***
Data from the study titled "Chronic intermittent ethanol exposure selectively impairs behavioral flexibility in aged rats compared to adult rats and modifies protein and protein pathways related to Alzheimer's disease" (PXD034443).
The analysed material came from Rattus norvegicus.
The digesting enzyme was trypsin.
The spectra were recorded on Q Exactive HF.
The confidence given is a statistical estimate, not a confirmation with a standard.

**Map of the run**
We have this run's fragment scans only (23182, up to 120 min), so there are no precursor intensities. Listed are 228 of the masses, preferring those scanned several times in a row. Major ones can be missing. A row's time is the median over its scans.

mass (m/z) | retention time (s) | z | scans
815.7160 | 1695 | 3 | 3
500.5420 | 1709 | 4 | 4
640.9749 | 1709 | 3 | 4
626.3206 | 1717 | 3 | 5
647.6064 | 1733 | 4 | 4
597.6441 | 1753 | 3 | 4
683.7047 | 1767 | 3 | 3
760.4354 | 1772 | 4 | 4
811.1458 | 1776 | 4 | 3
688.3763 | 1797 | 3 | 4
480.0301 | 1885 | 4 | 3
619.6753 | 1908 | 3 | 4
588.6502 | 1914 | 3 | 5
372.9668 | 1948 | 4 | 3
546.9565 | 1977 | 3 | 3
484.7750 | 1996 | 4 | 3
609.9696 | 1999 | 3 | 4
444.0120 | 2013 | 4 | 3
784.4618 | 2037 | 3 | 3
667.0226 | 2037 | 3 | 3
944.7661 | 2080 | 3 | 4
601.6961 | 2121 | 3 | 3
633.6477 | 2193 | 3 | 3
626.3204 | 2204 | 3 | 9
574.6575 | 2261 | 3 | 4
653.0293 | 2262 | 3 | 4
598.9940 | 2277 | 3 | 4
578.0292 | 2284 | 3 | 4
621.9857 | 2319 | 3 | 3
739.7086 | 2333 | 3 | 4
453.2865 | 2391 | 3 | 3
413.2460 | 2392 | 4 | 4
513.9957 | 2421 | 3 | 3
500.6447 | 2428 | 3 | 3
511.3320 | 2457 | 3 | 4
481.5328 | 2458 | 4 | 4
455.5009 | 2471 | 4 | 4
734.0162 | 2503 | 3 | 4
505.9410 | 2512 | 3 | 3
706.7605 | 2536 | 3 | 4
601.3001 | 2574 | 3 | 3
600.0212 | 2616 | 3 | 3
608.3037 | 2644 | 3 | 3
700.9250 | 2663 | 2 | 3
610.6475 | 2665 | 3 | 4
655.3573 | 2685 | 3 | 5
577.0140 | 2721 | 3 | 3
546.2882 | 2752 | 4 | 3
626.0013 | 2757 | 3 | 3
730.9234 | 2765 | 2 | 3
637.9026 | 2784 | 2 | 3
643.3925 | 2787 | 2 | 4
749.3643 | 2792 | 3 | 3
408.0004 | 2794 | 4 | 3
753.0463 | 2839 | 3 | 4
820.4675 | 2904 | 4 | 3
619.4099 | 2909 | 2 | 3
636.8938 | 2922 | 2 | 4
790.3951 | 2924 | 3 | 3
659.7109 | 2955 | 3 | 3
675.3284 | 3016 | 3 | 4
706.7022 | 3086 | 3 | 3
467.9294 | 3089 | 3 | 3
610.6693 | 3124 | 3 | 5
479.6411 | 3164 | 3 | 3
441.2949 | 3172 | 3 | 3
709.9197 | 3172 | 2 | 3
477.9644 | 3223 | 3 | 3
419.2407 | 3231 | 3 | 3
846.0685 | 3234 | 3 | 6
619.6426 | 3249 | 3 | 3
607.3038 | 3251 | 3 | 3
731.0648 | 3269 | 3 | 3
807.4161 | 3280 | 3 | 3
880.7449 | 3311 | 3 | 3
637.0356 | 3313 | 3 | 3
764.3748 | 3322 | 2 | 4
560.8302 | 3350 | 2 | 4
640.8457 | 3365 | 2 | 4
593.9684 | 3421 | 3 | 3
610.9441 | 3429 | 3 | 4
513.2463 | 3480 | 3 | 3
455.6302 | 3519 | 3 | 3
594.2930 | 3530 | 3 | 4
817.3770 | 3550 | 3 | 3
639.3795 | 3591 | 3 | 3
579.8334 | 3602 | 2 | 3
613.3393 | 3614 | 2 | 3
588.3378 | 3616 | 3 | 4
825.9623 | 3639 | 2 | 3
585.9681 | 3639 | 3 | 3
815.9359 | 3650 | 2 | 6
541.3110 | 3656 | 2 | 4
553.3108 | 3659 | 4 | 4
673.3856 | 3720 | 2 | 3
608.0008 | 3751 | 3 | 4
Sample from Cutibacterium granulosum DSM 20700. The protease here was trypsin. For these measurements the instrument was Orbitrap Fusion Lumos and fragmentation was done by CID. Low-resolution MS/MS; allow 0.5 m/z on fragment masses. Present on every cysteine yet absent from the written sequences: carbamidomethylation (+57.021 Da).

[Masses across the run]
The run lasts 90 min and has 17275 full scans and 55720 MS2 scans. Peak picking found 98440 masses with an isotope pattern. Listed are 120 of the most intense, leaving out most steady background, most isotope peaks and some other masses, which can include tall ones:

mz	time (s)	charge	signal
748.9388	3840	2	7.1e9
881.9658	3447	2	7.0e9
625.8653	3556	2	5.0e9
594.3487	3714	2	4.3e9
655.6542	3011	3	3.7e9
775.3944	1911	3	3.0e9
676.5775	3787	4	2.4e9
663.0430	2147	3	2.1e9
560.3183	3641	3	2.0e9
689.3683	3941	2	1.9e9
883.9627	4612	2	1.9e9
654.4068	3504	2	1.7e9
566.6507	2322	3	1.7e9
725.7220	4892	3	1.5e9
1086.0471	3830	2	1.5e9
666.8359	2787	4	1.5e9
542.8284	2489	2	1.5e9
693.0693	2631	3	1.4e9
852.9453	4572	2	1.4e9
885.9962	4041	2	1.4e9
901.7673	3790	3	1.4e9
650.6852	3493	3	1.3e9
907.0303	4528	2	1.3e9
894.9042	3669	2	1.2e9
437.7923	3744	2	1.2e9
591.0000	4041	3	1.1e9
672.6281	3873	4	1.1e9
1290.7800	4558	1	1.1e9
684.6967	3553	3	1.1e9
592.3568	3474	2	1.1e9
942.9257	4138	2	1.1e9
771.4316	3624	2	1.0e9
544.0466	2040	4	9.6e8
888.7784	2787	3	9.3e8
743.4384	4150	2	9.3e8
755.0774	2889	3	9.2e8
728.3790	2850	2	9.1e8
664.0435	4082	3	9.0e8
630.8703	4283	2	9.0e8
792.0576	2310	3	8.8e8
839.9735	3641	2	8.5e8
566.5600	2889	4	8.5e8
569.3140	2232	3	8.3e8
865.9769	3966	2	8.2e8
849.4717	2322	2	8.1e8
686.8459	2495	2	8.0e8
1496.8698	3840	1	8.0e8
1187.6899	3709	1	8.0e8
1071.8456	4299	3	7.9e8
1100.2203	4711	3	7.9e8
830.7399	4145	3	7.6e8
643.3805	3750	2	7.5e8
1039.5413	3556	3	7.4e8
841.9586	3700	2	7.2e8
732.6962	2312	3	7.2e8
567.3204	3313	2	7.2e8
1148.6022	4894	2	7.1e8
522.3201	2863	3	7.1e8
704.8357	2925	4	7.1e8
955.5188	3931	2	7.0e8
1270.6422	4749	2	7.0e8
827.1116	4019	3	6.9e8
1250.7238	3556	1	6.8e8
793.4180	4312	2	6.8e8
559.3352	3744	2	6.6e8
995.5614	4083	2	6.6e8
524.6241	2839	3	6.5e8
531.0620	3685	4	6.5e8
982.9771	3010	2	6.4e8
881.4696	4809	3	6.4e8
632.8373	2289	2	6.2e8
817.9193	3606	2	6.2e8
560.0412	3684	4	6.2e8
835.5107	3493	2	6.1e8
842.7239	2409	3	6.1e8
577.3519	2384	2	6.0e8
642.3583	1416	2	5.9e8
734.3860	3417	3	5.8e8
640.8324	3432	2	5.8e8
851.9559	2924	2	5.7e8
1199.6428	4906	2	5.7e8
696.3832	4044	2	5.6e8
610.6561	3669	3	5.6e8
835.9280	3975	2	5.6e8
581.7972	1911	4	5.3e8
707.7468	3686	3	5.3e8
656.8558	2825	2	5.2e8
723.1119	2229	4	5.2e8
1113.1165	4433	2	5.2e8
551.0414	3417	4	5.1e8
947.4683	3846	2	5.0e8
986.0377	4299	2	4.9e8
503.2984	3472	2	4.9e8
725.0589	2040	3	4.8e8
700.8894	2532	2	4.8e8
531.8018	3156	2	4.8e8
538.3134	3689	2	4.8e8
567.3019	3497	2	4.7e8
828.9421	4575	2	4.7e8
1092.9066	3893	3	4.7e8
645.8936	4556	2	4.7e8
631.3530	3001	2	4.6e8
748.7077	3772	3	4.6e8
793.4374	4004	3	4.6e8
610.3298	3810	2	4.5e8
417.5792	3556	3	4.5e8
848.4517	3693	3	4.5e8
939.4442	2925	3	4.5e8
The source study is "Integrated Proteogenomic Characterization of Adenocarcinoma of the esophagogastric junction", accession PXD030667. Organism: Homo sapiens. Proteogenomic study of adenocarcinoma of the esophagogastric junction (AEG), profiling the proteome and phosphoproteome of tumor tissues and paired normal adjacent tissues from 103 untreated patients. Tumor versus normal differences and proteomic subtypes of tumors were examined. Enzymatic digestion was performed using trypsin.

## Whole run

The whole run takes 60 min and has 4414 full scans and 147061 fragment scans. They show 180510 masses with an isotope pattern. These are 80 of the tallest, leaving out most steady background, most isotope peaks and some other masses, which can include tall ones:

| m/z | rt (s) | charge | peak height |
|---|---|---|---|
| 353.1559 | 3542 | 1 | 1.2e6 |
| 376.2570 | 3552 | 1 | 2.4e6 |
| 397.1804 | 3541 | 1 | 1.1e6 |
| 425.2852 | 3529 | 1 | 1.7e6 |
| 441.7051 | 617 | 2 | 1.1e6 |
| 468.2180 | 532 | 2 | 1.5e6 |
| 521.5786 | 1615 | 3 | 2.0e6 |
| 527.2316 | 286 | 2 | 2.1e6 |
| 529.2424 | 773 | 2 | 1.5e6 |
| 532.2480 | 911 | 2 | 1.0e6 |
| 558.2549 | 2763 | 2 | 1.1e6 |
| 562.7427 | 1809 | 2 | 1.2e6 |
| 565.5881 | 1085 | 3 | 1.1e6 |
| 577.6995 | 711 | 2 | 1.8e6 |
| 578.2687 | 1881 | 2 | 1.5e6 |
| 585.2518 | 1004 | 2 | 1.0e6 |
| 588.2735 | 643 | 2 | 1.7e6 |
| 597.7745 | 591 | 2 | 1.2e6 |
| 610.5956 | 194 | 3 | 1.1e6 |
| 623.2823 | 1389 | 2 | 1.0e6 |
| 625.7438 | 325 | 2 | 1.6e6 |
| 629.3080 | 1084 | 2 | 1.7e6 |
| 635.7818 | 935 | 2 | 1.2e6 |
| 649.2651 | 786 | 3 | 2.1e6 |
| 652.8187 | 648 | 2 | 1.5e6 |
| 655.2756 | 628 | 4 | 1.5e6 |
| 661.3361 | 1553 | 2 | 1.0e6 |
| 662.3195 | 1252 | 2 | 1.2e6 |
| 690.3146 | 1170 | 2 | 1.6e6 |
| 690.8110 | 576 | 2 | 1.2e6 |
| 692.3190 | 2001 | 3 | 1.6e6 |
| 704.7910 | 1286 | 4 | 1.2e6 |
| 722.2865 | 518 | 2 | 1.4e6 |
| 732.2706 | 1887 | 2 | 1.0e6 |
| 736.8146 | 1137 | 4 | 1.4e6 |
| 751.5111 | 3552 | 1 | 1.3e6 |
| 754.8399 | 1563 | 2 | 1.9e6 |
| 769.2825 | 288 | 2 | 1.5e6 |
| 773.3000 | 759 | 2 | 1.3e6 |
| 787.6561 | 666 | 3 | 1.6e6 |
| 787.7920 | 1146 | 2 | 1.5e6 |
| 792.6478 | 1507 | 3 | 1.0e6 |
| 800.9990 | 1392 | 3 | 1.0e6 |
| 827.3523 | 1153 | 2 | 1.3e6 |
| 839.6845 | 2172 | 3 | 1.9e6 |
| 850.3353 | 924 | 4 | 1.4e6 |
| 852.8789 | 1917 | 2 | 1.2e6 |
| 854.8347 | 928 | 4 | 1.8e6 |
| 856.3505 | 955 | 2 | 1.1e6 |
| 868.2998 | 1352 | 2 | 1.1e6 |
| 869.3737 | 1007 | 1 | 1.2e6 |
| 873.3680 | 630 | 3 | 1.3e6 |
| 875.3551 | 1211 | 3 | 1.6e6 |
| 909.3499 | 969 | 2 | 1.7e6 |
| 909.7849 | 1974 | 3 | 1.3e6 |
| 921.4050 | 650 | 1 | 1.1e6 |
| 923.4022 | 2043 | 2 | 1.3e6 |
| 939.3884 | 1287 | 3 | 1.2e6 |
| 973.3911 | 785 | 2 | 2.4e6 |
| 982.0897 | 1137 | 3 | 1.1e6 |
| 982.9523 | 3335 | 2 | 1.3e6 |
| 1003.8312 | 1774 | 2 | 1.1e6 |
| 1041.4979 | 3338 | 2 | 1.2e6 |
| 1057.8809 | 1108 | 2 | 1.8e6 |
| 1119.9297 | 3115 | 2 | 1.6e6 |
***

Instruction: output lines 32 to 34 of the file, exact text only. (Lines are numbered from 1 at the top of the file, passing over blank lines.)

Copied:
626.3204 | 2204 | 3 | 9
574.6575 | 2261 | 3 | 4
653.0293 | 2262 | 3 | 4